While at a slower pace than originally projected, consumers increased their spending in October while incomes grew at their fastest pace since March, according to data released Wednesday by the Commerce Department.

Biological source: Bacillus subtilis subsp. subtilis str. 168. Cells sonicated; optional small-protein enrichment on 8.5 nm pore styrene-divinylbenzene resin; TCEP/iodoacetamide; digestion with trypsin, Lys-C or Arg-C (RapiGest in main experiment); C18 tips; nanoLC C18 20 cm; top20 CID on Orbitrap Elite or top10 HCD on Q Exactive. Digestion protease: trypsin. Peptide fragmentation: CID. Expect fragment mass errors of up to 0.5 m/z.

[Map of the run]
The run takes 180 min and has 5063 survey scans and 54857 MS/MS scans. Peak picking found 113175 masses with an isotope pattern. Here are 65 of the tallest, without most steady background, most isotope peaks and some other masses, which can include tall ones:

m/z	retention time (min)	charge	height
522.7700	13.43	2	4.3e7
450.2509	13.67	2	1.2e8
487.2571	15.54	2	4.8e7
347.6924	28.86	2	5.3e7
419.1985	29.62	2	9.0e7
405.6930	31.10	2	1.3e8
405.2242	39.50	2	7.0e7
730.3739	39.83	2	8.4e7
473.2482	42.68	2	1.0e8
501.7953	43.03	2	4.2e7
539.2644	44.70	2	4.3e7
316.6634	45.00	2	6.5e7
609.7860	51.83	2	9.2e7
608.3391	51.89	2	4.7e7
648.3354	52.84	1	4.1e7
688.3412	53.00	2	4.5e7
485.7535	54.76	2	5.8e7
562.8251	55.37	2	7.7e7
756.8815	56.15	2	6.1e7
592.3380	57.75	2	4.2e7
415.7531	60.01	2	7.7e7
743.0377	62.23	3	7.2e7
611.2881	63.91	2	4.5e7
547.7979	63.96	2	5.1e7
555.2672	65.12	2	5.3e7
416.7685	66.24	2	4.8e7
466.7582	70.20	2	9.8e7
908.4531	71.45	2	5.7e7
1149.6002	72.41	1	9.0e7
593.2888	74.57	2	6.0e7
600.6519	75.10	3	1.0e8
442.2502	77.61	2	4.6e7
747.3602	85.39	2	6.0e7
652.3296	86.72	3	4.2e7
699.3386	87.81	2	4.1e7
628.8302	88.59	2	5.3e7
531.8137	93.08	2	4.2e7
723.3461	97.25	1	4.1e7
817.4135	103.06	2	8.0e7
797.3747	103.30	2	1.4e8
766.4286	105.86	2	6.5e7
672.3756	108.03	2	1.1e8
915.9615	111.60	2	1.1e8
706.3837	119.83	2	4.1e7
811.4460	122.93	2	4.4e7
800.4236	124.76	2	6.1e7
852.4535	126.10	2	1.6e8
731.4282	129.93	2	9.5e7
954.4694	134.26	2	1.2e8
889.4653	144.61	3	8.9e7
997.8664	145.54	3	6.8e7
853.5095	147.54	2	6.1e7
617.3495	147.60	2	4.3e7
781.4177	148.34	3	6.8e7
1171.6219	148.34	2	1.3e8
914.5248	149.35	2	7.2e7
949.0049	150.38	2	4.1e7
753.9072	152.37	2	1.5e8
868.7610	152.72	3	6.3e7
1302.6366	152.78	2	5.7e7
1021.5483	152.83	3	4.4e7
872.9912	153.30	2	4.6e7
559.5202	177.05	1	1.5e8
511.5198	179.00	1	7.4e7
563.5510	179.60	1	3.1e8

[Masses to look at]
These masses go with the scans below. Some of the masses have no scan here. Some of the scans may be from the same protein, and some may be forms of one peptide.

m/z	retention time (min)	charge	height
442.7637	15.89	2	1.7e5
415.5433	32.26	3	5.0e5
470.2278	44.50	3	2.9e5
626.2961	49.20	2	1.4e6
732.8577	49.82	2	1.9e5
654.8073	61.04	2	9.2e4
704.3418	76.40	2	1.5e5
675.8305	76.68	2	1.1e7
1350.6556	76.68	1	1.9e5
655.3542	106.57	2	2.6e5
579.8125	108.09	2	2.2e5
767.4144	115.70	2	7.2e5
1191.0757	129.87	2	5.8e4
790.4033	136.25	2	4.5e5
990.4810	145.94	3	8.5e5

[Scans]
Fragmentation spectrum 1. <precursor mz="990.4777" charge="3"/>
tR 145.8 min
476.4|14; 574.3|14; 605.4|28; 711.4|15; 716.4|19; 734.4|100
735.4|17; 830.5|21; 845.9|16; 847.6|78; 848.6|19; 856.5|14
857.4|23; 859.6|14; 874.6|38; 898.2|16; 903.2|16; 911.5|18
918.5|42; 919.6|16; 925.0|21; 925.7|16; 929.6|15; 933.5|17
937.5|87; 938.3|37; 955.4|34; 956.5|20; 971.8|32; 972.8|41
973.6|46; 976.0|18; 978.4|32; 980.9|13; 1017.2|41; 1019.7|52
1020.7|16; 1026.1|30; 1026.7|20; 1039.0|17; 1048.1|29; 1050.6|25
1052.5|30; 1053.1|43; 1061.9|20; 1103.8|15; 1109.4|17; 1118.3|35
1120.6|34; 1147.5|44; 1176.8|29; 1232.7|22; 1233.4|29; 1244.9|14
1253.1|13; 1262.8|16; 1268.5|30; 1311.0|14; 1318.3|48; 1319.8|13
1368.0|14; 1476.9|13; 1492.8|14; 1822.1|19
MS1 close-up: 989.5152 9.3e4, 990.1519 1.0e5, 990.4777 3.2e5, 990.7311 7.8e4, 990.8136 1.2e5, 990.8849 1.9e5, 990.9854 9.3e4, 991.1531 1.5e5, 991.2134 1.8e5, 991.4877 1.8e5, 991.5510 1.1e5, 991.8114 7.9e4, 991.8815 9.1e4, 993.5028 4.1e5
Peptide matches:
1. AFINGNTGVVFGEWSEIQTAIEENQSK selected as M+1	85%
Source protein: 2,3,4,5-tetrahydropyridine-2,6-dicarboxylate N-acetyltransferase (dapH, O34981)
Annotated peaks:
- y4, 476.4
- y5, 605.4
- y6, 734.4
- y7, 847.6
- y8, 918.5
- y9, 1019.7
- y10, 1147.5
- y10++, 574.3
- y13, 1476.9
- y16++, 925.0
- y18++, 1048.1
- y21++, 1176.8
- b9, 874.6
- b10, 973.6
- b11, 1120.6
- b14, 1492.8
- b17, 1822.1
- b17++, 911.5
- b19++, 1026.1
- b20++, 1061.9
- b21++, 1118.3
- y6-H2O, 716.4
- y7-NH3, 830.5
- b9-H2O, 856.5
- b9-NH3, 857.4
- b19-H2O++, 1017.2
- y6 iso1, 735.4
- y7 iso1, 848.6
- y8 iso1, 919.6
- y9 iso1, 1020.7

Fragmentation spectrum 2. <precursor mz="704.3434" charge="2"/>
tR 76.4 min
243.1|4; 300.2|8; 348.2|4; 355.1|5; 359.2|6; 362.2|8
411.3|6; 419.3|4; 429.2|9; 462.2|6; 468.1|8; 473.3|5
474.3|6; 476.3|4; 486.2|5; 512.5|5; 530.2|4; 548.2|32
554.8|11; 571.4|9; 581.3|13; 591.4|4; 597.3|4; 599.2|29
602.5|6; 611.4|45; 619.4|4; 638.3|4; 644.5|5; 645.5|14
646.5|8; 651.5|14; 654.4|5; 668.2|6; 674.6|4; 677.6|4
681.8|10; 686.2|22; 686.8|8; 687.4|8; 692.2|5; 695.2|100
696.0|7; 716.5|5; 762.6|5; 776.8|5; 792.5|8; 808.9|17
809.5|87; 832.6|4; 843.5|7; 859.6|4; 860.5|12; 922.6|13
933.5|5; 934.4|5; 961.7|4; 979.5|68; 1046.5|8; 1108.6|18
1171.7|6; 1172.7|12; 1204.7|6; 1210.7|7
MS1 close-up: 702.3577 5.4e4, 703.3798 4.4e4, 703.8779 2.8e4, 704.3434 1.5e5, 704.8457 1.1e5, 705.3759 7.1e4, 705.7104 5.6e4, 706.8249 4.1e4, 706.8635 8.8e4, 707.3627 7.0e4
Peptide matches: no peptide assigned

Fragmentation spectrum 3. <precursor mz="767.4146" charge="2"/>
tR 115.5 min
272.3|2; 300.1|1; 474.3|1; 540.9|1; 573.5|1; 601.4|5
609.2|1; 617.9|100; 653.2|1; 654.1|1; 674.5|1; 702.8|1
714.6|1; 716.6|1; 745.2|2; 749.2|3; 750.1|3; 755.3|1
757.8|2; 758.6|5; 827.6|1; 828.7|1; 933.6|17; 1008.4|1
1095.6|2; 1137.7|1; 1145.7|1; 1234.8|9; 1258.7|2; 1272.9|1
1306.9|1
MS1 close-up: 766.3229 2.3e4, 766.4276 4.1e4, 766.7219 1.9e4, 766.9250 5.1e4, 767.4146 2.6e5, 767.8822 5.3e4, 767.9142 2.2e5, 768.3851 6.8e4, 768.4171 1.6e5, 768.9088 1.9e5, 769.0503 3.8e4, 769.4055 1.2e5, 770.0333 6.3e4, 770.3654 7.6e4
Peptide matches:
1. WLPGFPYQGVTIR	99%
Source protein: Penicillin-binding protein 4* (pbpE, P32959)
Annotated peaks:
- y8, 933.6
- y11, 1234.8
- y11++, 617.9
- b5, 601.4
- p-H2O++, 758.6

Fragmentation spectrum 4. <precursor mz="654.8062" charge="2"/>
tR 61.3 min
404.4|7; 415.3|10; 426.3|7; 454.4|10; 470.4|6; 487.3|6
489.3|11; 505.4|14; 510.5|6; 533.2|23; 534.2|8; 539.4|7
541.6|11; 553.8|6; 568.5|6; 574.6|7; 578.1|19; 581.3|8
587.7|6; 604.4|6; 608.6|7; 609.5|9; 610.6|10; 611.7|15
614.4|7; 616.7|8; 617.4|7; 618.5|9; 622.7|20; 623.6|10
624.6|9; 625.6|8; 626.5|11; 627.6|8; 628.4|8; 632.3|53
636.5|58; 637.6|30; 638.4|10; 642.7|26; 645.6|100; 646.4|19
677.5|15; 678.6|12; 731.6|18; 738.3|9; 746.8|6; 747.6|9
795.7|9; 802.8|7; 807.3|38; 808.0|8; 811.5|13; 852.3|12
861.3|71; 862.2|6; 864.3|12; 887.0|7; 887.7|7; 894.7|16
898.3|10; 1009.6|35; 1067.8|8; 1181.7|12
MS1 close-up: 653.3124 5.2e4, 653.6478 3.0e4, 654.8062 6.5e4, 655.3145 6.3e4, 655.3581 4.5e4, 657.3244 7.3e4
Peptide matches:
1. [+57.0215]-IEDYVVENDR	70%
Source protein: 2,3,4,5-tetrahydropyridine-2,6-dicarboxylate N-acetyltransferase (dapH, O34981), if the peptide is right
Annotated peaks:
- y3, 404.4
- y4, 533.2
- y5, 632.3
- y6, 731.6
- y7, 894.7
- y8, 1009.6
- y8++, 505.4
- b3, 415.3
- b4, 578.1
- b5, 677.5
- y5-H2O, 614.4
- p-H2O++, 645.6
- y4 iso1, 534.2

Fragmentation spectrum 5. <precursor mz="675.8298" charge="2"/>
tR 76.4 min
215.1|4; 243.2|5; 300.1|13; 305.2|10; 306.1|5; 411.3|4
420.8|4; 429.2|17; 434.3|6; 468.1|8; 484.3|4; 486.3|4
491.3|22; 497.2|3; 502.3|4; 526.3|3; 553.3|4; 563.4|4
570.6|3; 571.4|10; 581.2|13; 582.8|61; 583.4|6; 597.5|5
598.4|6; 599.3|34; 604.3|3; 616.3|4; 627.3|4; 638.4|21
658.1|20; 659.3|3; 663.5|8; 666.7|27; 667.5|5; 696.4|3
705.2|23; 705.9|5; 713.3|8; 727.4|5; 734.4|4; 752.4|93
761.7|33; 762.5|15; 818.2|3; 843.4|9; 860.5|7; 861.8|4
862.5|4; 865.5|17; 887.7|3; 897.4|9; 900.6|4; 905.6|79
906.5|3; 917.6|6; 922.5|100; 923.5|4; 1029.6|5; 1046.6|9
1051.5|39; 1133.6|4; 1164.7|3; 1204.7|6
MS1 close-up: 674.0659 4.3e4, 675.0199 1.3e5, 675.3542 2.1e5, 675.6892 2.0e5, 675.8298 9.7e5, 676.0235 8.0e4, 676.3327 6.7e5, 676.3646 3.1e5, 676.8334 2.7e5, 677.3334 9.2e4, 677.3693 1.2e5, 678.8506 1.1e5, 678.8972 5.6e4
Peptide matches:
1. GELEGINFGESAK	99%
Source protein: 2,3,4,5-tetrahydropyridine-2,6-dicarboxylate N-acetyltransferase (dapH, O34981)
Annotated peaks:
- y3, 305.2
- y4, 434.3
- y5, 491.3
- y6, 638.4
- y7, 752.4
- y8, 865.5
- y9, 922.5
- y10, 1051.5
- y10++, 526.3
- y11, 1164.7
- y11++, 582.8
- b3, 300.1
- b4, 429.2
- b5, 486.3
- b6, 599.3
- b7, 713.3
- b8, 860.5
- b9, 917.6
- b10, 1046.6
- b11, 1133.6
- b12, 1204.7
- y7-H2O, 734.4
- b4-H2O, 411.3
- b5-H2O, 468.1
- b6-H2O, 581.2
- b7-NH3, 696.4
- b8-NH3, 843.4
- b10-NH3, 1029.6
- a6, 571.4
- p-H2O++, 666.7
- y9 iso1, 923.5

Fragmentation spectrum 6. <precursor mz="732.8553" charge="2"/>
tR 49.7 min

Overall, the figures suggest confidence is improving as the holiday season approaches. Furthermore, it may mean lenders are leveraging improved consumers credit risk management tactics to cushion themselves against losses. Specifically, purchases increased by 0.1 percent last month, following a 0.7 percent surge the month before. Bloomberg economists had projected an increase of 0.3 percent on the month. Meanwhile, incomes grew by 0.4 percent, while savings climbed from a four-year low. "Consumer spending is a key component of the economy, though it has not been strong enough to generate fast overall growth through most of the recovery," report Eric Morath and Tom Barkley for The Wall Street Journal. "American's willingness to spend during the final three months of the year will likely determine if fourth quarter economic growth exceeds the downwardly revised 2.0 percent gross domestic product growth figure reported Tuesday." Thomson Reuters and the University of Michigan also reported a gain in consumer sentiment for October on Wednesday.